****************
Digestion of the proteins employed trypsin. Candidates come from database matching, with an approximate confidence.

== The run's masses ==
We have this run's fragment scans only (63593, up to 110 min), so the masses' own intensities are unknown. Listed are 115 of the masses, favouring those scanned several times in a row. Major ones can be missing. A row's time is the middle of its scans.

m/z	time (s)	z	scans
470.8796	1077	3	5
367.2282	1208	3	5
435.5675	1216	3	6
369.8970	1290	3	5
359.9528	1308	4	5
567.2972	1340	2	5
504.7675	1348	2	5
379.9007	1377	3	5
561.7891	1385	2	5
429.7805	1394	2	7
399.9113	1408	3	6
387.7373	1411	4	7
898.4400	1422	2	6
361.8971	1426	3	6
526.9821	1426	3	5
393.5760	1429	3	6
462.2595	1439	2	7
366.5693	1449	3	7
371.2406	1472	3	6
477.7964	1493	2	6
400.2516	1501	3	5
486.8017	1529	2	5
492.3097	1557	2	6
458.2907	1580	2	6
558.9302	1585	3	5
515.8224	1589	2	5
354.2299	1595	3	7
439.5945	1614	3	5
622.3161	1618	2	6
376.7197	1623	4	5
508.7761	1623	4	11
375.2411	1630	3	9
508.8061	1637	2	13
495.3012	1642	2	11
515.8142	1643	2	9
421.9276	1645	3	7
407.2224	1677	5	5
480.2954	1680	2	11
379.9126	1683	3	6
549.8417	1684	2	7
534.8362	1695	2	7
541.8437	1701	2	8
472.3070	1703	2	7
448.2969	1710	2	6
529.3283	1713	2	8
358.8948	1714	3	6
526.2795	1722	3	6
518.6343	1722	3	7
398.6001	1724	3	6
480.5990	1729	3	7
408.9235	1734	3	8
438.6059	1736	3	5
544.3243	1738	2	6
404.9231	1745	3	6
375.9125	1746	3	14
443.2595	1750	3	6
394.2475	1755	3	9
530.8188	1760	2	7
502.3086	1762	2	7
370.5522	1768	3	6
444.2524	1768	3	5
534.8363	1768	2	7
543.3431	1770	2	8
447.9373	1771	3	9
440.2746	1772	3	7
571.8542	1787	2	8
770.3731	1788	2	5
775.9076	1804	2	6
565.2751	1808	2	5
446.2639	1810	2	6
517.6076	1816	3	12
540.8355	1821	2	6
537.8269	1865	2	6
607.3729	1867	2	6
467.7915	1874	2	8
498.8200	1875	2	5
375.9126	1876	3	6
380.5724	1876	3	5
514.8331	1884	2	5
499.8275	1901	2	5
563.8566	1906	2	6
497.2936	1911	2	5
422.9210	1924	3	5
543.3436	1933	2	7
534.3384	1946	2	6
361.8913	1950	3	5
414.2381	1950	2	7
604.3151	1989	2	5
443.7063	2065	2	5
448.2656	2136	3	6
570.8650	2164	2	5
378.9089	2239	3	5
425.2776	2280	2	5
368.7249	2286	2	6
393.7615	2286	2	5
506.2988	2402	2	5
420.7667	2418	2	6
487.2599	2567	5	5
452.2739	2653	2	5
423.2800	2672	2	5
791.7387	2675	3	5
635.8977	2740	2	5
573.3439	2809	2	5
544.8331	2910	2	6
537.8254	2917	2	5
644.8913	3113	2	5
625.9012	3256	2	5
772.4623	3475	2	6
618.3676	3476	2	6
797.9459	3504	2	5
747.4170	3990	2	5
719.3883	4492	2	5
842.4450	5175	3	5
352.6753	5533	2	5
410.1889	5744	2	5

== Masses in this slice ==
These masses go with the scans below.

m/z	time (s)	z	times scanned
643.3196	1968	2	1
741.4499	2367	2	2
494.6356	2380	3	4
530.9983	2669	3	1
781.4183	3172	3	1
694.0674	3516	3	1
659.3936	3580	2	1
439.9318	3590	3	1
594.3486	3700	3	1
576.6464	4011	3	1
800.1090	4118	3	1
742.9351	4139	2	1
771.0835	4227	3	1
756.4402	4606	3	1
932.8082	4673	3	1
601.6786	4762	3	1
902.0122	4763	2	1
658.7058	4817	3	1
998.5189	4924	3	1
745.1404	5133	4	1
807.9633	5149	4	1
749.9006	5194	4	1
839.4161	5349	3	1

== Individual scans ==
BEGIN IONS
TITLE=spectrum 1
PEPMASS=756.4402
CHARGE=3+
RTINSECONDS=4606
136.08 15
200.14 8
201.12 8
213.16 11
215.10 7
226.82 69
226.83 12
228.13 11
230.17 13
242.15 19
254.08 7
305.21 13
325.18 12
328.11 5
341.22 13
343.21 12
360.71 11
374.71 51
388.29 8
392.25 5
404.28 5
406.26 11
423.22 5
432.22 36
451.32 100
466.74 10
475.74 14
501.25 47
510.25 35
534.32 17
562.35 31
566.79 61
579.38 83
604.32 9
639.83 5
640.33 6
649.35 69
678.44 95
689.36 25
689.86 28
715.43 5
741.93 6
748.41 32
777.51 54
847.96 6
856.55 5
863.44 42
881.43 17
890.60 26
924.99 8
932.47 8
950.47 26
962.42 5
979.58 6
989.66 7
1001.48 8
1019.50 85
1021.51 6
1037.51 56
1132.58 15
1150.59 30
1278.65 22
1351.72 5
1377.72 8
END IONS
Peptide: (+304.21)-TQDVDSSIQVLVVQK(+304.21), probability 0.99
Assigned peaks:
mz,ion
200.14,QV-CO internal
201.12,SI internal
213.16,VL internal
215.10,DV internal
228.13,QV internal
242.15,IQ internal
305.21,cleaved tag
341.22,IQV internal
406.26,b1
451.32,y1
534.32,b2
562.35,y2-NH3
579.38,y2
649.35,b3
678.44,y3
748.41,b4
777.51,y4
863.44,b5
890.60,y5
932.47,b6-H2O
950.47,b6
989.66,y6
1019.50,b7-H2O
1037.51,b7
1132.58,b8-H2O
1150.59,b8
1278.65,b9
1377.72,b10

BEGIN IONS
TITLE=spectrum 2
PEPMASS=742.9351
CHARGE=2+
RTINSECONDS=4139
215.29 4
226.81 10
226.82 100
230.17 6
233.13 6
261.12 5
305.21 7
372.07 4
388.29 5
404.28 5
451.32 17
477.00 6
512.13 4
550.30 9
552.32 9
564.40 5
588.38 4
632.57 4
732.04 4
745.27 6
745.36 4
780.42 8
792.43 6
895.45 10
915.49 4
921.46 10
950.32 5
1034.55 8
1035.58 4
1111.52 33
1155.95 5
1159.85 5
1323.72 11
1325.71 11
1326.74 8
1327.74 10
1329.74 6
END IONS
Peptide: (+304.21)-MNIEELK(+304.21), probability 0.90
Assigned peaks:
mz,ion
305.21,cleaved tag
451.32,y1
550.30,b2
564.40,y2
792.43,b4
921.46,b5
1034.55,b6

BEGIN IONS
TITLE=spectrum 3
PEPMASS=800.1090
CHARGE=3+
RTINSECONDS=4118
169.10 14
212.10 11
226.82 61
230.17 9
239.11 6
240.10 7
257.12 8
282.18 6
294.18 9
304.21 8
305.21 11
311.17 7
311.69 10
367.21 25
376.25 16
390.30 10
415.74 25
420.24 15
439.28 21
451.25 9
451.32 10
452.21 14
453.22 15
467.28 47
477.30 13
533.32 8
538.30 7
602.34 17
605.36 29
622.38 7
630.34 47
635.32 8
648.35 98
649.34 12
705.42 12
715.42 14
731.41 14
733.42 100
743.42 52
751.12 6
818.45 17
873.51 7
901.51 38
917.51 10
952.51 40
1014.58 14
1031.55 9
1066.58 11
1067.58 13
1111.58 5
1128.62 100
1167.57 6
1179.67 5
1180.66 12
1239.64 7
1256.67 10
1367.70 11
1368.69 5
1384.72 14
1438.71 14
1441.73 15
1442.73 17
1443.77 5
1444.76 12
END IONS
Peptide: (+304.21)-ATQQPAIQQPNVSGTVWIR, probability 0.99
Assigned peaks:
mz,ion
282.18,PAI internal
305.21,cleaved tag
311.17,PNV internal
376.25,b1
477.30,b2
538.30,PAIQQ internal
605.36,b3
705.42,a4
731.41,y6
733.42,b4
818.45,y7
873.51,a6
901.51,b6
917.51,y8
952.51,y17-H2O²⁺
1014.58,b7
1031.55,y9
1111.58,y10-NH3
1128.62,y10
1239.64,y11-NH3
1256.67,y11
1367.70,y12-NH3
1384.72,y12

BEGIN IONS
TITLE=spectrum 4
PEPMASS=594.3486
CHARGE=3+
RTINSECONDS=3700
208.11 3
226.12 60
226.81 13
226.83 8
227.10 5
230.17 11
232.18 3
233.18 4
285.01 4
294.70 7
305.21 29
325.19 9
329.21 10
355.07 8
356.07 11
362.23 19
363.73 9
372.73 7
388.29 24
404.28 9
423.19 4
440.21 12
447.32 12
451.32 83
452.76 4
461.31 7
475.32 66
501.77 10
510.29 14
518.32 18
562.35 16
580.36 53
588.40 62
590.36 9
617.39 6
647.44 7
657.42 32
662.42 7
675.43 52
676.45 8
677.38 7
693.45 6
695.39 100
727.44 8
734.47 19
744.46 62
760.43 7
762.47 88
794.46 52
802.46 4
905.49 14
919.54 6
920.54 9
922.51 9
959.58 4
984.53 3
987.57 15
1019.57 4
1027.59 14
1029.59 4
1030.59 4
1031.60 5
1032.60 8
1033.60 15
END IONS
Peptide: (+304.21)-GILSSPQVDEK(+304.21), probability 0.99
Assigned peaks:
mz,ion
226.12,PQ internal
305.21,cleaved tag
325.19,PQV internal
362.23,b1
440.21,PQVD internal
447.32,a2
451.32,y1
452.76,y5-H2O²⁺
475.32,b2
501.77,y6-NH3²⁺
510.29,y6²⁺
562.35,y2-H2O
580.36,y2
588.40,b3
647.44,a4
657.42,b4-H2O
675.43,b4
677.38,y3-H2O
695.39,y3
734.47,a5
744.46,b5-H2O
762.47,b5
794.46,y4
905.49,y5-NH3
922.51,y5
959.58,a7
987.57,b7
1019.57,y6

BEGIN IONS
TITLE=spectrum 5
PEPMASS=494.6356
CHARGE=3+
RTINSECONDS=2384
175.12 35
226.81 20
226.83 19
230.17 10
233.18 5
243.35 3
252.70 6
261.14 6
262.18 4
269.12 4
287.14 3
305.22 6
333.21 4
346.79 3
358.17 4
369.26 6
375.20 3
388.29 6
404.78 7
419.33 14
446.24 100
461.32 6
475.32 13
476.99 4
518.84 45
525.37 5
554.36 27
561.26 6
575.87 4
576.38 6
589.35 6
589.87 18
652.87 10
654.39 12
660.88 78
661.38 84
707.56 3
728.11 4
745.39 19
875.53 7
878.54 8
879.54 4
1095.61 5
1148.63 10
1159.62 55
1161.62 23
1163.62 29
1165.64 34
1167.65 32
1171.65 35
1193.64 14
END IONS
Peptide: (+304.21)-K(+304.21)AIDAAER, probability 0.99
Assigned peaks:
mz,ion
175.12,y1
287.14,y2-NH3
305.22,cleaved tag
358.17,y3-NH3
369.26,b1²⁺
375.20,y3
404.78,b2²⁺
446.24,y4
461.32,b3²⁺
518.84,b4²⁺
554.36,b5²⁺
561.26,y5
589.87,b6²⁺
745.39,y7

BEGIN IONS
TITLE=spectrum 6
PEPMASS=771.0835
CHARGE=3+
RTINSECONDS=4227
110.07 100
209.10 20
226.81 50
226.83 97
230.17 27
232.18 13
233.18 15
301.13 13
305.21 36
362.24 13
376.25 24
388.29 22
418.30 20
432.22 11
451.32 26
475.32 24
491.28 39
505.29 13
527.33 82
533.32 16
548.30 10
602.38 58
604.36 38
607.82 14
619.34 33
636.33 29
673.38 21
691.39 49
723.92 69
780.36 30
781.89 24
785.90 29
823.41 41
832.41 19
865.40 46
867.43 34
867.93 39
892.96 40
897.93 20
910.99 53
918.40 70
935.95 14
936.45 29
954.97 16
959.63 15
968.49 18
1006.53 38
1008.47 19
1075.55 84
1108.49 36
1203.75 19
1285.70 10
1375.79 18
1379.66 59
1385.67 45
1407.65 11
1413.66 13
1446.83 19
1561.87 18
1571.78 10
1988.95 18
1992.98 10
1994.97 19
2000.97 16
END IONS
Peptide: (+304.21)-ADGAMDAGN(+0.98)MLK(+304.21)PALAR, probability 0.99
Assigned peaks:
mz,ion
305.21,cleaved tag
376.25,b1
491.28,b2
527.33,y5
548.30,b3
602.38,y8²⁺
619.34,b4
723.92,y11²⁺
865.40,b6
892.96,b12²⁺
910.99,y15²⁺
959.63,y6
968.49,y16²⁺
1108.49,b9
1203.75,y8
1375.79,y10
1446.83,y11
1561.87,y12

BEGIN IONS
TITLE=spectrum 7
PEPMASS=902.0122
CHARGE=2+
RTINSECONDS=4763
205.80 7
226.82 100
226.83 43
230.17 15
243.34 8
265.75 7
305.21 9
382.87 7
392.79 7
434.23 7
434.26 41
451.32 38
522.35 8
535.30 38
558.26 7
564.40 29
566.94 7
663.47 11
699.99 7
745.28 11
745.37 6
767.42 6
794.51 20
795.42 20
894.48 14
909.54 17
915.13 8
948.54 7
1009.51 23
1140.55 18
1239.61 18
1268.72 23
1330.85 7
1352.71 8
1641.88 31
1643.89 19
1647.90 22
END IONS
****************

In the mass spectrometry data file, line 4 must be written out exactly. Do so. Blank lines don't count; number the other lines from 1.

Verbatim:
m/z	time (s)	z	scans